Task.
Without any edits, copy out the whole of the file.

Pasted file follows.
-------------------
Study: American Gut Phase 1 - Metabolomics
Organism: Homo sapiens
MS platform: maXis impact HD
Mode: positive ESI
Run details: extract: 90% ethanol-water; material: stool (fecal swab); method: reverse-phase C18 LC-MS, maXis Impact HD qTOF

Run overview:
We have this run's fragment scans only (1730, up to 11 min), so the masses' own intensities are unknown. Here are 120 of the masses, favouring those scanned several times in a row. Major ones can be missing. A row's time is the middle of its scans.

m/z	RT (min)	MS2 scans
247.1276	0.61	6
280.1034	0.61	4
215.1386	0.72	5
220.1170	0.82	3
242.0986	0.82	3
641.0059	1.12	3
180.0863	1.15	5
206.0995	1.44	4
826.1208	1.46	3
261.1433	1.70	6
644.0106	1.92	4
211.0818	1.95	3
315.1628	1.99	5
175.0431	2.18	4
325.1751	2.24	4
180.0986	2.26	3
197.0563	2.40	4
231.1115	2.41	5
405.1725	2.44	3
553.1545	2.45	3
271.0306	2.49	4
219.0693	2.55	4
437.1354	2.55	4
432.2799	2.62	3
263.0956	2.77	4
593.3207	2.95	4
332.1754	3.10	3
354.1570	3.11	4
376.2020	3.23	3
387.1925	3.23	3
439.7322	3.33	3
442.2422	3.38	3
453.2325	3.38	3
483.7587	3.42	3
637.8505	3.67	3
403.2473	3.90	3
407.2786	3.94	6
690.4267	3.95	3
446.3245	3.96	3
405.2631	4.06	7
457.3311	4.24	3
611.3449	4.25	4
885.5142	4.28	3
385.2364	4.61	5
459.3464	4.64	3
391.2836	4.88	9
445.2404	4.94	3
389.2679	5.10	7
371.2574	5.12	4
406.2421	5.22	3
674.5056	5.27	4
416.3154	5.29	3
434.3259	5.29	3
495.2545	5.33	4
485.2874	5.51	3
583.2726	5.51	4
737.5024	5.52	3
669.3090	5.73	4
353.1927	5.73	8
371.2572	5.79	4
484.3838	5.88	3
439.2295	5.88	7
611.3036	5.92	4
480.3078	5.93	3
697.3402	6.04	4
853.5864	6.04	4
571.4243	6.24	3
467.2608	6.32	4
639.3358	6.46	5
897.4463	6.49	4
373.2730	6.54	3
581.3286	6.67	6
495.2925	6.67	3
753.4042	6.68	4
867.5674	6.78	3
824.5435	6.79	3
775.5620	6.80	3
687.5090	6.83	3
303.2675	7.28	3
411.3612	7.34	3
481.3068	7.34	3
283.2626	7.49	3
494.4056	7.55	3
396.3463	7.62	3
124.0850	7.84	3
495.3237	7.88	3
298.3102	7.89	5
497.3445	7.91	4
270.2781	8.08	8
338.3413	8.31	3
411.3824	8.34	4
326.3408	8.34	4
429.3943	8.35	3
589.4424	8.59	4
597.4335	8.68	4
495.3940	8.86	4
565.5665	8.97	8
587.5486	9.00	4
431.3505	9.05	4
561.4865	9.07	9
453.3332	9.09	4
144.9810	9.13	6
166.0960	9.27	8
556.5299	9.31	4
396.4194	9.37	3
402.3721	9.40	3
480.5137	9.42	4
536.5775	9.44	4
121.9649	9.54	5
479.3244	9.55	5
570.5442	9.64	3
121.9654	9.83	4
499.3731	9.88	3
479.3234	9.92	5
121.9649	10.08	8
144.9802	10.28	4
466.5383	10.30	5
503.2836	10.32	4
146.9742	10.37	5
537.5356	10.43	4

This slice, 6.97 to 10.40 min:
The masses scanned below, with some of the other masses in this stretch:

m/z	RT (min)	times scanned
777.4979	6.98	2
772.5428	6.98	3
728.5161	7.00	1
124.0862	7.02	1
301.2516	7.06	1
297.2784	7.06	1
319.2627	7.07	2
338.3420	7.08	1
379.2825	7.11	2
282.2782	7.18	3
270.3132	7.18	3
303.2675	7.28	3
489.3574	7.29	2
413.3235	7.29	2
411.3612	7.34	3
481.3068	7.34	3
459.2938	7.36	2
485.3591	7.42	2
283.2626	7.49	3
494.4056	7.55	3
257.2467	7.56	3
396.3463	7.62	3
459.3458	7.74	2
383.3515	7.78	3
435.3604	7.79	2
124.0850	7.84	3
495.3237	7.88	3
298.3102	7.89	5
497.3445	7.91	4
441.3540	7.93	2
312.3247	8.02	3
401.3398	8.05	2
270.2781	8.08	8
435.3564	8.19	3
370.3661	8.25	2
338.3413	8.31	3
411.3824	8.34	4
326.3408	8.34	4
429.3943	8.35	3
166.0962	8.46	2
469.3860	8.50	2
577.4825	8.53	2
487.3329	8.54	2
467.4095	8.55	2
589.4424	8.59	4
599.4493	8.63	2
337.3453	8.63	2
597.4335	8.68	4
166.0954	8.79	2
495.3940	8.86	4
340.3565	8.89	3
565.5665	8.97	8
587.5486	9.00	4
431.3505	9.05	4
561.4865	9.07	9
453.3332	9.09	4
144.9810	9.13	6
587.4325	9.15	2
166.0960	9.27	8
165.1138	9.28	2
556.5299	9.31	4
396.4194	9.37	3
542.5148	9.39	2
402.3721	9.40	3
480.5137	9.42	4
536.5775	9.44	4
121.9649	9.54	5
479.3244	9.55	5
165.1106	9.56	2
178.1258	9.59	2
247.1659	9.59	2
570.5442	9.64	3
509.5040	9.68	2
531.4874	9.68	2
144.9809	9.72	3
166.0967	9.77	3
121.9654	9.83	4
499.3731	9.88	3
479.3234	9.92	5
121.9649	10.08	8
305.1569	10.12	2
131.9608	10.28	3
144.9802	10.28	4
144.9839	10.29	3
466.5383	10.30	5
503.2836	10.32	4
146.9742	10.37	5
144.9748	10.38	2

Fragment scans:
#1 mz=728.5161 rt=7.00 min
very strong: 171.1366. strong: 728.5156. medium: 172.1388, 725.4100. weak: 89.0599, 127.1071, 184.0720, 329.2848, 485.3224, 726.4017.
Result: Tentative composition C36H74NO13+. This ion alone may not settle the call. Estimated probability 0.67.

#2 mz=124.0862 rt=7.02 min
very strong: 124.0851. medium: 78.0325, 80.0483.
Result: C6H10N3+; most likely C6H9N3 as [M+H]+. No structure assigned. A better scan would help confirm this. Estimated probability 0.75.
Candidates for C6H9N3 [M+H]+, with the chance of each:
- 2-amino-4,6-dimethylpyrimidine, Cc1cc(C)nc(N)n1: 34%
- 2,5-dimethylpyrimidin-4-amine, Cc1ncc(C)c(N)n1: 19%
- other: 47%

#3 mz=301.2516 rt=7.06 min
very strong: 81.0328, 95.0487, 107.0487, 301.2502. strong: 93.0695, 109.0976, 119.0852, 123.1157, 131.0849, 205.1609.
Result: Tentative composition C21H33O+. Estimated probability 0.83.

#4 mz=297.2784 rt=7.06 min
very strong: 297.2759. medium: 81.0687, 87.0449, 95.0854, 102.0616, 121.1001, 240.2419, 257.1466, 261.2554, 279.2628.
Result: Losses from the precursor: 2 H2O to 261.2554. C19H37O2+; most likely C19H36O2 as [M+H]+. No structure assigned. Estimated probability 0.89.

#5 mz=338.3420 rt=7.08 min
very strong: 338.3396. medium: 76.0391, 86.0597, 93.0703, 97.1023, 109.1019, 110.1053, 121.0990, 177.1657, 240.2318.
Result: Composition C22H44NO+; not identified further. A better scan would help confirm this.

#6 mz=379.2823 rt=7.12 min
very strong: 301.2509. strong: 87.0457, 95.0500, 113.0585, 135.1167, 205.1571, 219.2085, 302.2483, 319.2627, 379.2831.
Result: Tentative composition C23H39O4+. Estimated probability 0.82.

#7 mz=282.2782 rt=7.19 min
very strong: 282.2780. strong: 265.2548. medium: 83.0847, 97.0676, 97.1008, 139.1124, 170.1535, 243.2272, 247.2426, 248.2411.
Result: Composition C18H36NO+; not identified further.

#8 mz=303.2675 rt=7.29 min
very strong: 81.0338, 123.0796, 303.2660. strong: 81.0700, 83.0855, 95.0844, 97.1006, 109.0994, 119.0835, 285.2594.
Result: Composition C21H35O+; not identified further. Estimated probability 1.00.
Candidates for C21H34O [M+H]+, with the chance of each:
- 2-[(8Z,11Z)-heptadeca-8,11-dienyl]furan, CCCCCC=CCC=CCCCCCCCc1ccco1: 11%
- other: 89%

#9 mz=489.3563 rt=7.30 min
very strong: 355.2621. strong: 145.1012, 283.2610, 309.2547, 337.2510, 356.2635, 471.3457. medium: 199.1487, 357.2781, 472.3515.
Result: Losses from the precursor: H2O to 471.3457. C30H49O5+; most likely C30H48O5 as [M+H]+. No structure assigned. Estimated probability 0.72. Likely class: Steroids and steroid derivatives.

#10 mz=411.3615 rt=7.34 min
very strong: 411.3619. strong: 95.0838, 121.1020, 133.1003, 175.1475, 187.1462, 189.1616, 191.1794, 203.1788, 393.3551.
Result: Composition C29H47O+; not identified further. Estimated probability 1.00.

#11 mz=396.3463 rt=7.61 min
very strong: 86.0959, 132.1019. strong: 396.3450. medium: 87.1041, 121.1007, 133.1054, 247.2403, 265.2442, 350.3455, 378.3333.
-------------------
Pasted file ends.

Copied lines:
Study: American Gut Phase 1 - Metabolomics
Organism: Homo sapiens
MS platform: maXis impact HD
Mode: positive ESI
Run details: extract: 90% ethanol-water; material: stool (fecal swab); method: reverse-phase C18 LC-MS, maXis Impact HD qTOF

Run overview:
We have this run's fragment scans only (1730, up to 11 min), so the masses' own intensities are unknown. Here are 120 of the masses, favouring those scanned several times in a row. Major ones can be missing. A row's time is the middle of its scans.

m/z	RT (min)	MS2 scans
247.1276	0.61	6
280.1034	0.61	4
215.1386	0.72	5
220.1170	0.82	3
242.0986	0.82	3
641.0059	1.12	3
180.0863	1.15	5
206.0995	1.44	4
826.1208	1.46	3
261.1433	1.70	6
644.0106	1.92	4
211.0818	1.95	3
315.1628	1.99	5
175.0431	2.18	4
325.1751	2.24	4
180.0986	2.26	3
197.0563	2.40	4
231.1115	2.41	5
405.1725	2.44	3
553.1545	2.45	3
271.0306	2.49	4
219.0693	2.55	4
437.1354	2.55	4
432.2799	2.62	3
263.0956	2.77	4
593.3207	2.95	4
332.1754	3.10	3
354.1570	3.11	4
376.2020	3.23	3
387.1925	3.23	3
439.7322	3.33	3
442.2422	3.38	3
453.2325	3.38	3
483.7587	3.42	3
637.8505	3.67	3
403.2473	3.90	3
407.2786	3.94	6
690.4267	3.95	3
446.3245	3.96	3
405.2631	4.06	7
457.3311	4.24	3
611.3449	4.25	4
885.5142	4.28	3
385.2364	4.61	5
459.3464	4.64	3
391.2836	4.88	9
445.2404	4.94	3
389.2679	5.10	7
371.2574	5.12	4
406.2421	5.22	3
674.5056	5.27	4
416.3154	5.29	3
434.3259	5.29	3
495.2545	5.33	4
485.2874	5.51	3
583.2726	5.51	4
737.5024	5.52	3
669.3090	5.73	4
353.1927	5.73	8
371.2572	5.79	4
484.3838	5.88	3
439.2295	5.88	7
611.3036	5.92	4
480.3078	5.93	3
697.3402	6.04	4
853.5864	6.04	4
571.4243	6.24	3
467.2608	6.32	4
639.3358	6.46	5
897.4463	6.49	4
373.2730	6.54	3
581.3286	6.67	6
495.2925	6.67	3
753.4042	6.68	4
867.5674	6.78	3
824.5435	6.79	3
775.5620	6.80	3
687.5090	6.83	3
303.2675	7.28	3
411.3612	7.34	3
481.3068	7.34	3
283.2626	7.49	3
494.4056	7.55	3
396.3463	7.62	3
124.0850	7.84	3
495.3237	7.88	3
298.3102	7.89	5
497.3445	7.91	4
270.2781	8.08	8
338.3413	8.31	3
411.3824	8.34	4
326.3408	8.34	4
429.3943	8.35	3
589.4424	8.59	4
597.4335	8.68	4
495.3940	8.86	4
565.5665	8.97	8
587.5486	9.00	4
431.3505	9.05	4
561.4865	9.07	9
453.3332	9.09	4
144.9810	9.13	6
166.0960	9.27	8
556.5299	9.31	4
396.4194	9.37	3
402.3721	9.40	3
480.5137	9.42	4
536.5775	9.44	4
121.9649	9.54	5
479.3244	9.55	5
570.5442	9.64	3
121.9654	9.83	4
499.3731	9.88	3
479.3234	9.92	5
121.9649	10.08	8
144.9802	10.28	4
466.5383	10.30	5
503.2836	10.32	4
146.9742	10.37	5
537.5356	10.43	4

This slice, 6.97 to 10.40 min:
The masses scanned below, with some of the other masses in this stretch:

m/z	RT (min)	times scanned
777.4979	6.98	2
772.5428	6.98	3
728.5161	7.00	1
124.0862	7.02	1
301.2516	7.06	1
297.2784	7.06	1
319.2627	7.07	2
338.3420	7.08	1
379.2825	7.11	2
282.2782	7.18	3
270.3132	7.18	3
303.2675	7.28	3
489.3574	7.29	2
413.3235	7.29	2
411.3612	7.34	3
481.3068	7.34	3
459.2938	7.36	2
485.3591	7.42	2
283.2626	7.49	3
494.4056	7.55	3
257.2467	7.56	3
396.3463	7.62	3
459.3458	7.74	2
383.3515	7.78	3
435.3604	7.79	2
124.0850	7.84	3
495.3237	7.88	3
298.3102	7.89	5
497.3445	7.91	4
441.3540	7.93	2
312.3247	8.02	3
401.3398	8.05	2
270.2781	8.08	8
435.3564	8.19	3
370.3661	8.25	2
338.3413	8.31	3
411.3824	8.34	4
326.3408	8.34	4
429.3943	8.35	3
166.0962	8.46	2
469.3860	8.50	2
577.4825	8.53	2
487.3329	8.54	2
467.4095	8.55	2
589.4424	8.59	4
599.4493	8.63	2
337.3453	8.63	2
597.4335	8.68	4
166.0954	8.79	2
495.3940	8.86	4
340.3565	8.89	3
565.5665	8.97	8
587.5486	9.00	4
431.3505	9.05	4
561.4865	9.07	9
453.3332	9.09	4
144.9810	9.13	6
587.4325	9.15	2
166.0960	9.27	8
165.1138	9.28	2
556.5299	9.31	4
396.4194	9.37	3
542.5148	9.39	2
402.3721	9.40	3
480.5137	9.42	4
536.5775	9.44	4
121.9649	9.54	5
479.3244	9.55	5
165.1106	9.56	2
178.1258	9.59	2
247.1659	9.59	2
570.5442	9.64	3
509.5040	9.68	2
531.4874	9.68	2
144.9809	9.72	3
166.0967	9.77	3
121.9654	9.83	4
499.3731	9.88	3
479.3234	9.92	5
121.9649	10.08	8
305.1569	10.12	2
131.9608	10.28	3
144.9802	10.28	4
144.9839	10.29	3
466.5383	10.30	5
503.2836	10.32	4
146.9742	10.37	5
144.9748	10.38	2

Fragment scans:
#1 mz=728.5161 rt=7.00 min
very strong: 171.1366. strong: 728.5156. medium: 172.1388, 725.4100. weak: 89.0599, 127.1071, 184.0720, 329.2848, 485.3224, 726.4017.
Result: Tentative composition C36H74NO13+. This ion alone may not settle the call. Estimated probability 0.67.

#2 mz=124.0862 rt=7.02 min
very strong: 124.0851. medium: 78.0325, 80.0483.
Result: C6H10N3+; most likely C6H9N3 as [M+H]+. No structure assigned. A better scan would help confirm this. Estimated probability 0.75.
Candidates for C6H9N3 [M+H]+, with the chance of each:
- 2-amino-4,6-dimethylpyrimidine, Cc1cc(C)nc(N)n1: 34%
- 2,5-dimethylpyrimidin-4-amine, Cc1ncc(C)c(N)n1: 19%
- other: 47%

#3 mz=301.2516 rt=7.06 min
very strong: 81.0328, 95.0487, 107.0487, 301.2502. strong: 93.0695, 109.0976, 119.0852, 123.1157, 131.0849, 205.1609.
Result: Tentative composition C21H33O+. Estimated probability 0.83.

#4 mz=297.2784 rt=7.06 min
very strong: 297.2759. medium: 81.0687, 87.0449, 95.0854, 102.0616, 121.1001, 240.2419, 257.1466, 261.2554, 279.2628.
Result: Losses from the precursor: 2 H2O to 261.2554. C19H37O2+; most likely C19H36O2 as [M+H]+. No structure assigned. Estimated probability 0.89.

#5 mz=338.3420 rt=7.08 min
very strong: 338.3396. medium: 76.0391, 86.0597, 93.0703, 97.1023, 109.1019, 110.1053, 121.0990, 177.1657, 240.2318.
Result: Composition C22H44NO+; not identified further. A better scan would help confirm this.

#6 mz=379.2823 rt=7.12 min
very strong: 301.2509. strong: 87.0457, 95.0500, 113.0585, 135.1167, 205.1571, 219.2085, 302.2483, 319.2627, 379.2831.
Result: Tentative composition C23H39O4+. Estimated probability 0.82.

#7 mz=282.2782 rt=7.19 min
very strong: 282.2780. strong: 265.2548. medium: 83.0847, 97.0676, 97.1008, 139.1124, 170.1535, 243.2272, 247.2426, 248.2411.
Result: Composition C18H36NO+; not identified further.

#8 mz=303.2675 rt=7.29 min
very strong: 81.0338, 123.0796, 303.2660. strong: 81.0700, 83.0855, 95.0844, 97.1006, 109.0994, 119.0835, 285.2594.
Result: Composition C21H35O+; not identified further. Estimated probability 1.00.
Candidates for C21H34O [M+H]+, with the chance of each:
- 2-[(8Z,11Z)-heptadeca-8,11-dienyl]furan, CCCCCC=CCC=CCCCCCCCc1ccco1: 11%
- other: 89%

#9 mz=489.3563 rt=7.30 min
very strong: 355.2621. strong: 145.1012, 283.2610, 309.2547, 337.2510, 356.2635, 471.3457. medium: 199.1487, 357.2781, 472.3515.
Result: Losses from the precursor: H2O to 471.3457. C30H49O5+; most likely C30H48O5 as [M+H]+. No structure assigned. Estimated probability 0.72. Likely class: Steroids and steroid derivatives.

#10 mz=411.3615 rt=7.34 min
very strong: 411.3619. strong: 95.0838, 121.1020, 133.1003, 175.1475, 187.1462, 189.1616, 191.1794, 203.1788, 393.3551.
Result: Composition C29H47O+; not identified further. Estimated probability 1.00.

#11 mz=396.3463 rt=7.61 min
very strong: 86.0959, 132.1019. strong: 396.3450. medium: 87.1041, 121.1007, 133.1054, 247.2403, 265.2442, 350.3455, 378.3333.